Domestic politics & Orakandi Thakurbari

During his two-day Bangladesh tour, PM Modi visited the Matua temple in Orakhandi, Gopalganj from where he addressed the people of the Matua community and said “Today, I share the same feeling which lakhs of Matua brother and sisters living in India experience after coming to Orakandi.” It has been argued that domestically this visit holds great significance since it coincided with the commencement of voting in the eight-phase assembly elections in West Bengal where 1.5 crore voters from the Matua community impact results in around 30 assembly seats.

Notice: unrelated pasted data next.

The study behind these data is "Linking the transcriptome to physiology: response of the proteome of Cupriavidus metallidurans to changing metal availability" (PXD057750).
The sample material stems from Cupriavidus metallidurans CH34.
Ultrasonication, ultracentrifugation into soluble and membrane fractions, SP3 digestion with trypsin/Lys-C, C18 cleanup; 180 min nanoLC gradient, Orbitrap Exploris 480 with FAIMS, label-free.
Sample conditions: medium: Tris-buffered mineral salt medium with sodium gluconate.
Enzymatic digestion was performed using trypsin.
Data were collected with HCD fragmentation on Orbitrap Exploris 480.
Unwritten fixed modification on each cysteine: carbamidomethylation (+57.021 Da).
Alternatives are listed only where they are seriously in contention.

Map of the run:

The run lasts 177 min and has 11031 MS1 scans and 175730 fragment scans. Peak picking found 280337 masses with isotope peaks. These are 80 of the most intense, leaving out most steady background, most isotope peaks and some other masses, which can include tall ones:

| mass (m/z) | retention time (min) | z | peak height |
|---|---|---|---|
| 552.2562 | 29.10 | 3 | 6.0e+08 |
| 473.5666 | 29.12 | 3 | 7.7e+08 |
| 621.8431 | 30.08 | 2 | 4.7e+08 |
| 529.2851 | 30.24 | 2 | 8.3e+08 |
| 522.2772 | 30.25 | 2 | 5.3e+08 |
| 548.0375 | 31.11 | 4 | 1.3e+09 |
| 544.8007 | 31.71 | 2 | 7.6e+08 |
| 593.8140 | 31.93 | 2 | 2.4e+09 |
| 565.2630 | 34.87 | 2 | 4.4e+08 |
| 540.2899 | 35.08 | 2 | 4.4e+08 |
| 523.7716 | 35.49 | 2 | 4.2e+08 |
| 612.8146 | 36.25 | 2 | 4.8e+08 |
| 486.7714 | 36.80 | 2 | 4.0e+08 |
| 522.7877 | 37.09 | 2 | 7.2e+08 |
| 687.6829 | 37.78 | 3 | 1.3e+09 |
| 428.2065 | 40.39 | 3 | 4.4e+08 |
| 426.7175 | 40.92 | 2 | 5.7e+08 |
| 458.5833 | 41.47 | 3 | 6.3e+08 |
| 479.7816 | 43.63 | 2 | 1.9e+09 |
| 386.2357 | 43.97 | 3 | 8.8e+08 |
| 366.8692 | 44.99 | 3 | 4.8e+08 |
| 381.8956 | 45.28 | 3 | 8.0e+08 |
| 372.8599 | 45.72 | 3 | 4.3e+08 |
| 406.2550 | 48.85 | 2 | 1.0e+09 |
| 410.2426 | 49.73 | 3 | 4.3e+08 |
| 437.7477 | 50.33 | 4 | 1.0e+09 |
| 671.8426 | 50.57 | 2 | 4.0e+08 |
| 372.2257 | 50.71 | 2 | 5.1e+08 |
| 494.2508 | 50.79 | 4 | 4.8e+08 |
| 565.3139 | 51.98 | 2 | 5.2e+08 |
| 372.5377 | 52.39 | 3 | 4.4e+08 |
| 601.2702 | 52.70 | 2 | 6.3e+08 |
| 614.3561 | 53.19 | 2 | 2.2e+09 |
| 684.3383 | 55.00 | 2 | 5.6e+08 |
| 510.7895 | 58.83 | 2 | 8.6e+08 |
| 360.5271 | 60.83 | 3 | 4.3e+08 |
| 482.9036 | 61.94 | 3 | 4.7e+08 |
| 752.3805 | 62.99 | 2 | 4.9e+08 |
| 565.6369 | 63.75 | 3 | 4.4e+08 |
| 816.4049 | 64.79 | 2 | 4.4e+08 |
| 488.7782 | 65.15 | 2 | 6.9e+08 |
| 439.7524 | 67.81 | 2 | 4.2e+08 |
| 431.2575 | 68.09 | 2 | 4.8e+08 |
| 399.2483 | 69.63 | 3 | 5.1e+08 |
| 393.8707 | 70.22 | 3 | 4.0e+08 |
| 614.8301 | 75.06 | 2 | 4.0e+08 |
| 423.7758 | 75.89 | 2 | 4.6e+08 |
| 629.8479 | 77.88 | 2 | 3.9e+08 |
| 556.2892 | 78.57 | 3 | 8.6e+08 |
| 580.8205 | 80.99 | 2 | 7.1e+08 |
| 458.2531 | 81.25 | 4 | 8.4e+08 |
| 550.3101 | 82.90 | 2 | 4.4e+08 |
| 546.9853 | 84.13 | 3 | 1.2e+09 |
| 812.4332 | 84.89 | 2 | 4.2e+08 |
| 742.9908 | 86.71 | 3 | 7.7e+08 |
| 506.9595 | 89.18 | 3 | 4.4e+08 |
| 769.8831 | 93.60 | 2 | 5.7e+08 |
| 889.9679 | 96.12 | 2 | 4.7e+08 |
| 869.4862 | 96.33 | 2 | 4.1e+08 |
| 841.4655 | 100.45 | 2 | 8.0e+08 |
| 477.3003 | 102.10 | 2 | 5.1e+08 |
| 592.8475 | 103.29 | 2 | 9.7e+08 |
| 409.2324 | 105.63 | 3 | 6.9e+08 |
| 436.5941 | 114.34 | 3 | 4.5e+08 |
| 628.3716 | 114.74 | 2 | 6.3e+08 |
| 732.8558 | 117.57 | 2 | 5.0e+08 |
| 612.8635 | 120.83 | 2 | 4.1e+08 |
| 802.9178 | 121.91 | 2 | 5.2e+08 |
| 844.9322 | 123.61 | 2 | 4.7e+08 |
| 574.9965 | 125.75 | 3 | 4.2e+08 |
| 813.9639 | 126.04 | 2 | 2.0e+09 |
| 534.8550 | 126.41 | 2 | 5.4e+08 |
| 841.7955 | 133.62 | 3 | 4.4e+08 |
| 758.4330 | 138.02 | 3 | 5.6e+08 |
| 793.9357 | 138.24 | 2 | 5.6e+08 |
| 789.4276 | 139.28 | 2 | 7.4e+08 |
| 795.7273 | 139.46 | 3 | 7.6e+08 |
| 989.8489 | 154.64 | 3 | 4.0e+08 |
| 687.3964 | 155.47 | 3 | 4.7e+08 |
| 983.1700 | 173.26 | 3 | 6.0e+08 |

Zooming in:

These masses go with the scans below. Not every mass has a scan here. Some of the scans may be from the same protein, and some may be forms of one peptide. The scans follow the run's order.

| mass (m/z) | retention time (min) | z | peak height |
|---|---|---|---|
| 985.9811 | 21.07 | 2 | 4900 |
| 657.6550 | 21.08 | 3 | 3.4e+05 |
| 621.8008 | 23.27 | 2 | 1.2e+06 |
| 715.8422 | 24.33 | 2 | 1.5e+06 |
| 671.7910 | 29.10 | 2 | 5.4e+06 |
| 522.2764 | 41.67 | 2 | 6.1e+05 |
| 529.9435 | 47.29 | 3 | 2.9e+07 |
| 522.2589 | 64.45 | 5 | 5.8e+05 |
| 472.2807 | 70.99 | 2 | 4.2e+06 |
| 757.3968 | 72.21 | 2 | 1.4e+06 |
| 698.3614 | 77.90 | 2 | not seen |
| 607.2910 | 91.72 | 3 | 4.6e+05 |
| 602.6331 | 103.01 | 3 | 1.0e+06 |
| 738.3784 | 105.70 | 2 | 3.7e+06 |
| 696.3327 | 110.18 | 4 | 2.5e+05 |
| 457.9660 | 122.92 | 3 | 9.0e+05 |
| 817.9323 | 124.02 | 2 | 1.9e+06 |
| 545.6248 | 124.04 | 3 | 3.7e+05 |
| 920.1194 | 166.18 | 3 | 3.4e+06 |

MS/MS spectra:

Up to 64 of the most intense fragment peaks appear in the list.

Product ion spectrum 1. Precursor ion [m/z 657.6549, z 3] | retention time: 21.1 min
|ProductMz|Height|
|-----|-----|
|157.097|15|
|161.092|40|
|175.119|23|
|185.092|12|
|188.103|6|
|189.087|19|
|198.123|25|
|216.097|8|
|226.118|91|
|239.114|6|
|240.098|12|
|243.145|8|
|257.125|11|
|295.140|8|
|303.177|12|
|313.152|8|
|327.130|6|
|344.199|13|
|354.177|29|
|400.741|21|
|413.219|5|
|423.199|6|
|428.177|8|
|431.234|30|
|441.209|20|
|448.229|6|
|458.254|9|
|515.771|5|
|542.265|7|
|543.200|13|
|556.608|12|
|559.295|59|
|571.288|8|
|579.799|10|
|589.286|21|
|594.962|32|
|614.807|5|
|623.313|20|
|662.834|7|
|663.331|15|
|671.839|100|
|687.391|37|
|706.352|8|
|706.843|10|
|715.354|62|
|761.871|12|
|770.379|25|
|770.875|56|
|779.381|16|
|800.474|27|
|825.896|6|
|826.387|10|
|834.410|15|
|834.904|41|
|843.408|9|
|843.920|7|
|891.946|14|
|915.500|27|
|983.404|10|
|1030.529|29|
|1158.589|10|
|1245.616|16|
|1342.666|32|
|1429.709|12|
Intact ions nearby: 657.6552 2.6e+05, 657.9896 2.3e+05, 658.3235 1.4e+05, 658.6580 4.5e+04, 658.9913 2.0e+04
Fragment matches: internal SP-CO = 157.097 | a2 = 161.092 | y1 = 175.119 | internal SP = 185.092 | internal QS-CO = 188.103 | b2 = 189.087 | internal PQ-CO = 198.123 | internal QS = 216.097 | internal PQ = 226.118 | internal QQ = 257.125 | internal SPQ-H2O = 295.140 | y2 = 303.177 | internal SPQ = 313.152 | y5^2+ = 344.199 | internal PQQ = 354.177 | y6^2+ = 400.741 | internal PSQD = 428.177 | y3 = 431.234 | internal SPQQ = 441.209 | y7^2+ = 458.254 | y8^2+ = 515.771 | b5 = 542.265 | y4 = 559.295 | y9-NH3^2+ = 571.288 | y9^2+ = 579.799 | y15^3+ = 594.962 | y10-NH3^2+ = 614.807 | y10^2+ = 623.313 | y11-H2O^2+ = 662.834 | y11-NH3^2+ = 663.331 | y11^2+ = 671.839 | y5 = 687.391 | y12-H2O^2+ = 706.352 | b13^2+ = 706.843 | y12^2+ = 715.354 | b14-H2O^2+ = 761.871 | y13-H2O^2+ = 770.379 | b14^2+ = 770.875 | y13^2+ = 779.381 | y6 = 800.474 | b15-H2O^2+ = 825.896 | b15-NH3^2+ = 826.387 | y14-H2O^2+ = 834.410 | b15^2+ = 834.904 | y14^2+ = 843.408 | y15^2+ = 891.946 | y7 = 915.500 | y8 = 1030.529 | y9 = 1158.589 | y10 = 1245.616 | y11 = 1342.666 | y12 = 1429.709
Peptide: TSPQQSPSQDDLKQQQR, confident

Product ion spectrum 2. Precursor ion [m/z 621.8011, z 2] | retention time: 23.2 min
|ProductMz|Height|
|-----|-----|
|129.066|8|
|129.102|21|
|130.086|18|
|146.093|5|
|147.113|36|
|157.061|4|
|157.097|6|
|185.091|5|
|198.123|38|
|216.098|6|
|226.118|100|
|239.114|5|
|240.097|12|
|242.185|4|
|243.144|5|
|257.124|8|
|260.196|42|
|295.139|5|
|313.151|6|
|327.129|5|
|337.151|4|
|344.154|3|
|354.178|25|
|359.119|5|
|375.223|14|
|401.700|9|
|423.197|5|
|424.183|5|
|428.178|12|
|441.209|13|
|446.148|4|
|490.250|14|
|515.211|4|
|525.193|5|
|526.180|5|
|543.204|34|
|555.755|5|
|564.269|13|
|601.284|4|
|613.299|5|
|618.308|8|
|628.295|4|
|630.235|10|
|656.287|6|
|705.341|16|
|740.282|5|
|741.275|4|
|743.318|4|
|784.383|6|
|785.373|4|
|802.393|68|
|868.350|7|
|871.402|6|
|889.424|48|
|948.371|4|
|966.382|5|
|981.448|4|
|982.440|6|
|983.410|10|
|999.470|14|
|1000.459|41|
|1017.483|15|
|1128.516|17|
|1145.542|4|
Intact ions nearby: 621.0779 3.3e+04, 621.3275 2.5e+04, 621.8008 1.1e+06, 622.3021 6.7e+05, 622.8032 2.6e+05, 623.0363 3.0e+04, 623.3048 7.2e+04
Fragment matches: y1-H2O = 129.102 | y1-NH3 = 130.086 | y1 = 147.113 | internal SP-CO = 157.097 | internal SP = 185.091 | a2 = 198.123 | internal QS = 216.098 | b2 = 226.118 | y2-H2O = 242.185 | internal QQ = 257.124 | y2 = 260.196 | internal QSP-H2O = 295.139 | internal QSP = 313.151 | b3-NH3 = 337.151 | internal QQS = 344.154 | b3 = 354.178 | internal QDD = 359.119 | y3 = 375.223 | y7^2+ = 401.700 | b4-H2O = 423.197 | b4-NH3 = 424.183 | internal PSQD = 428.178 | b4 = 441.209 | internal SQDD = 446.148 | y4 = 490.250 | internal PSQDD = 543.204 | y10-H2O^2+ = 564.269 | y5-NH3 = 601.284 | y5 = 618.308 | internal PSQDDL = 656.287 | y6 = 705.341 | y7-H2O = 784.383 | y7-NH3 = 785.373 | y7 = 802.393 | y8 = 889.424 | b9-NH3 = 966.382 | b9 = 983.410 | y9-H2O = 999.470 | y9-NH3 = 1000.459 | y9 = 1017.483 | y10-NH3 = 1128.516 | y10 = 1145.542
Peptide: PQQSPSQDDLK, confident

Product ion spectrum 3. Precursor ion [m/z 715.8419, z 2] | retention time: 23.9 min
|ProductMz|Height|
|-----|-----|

Critics have accused the ruling party of using diplomacy to influence a state assembly election. Addressing a rally in the West Midnapore district on March 27, Banerjee said: “When elections are on, he (Modi) has gone to Bangladesh and is making speeches in West Bengal. This is a violation of the election code of conduct. Law cannot be discriminative. A film star named Ferdous came here during the 2019 Lok Sabha elections. He went to one of our rallies to express his best wishes. The BJP moved the Bangladesh government. The Indian government cancelled his visa so that he cannot come here anymore.”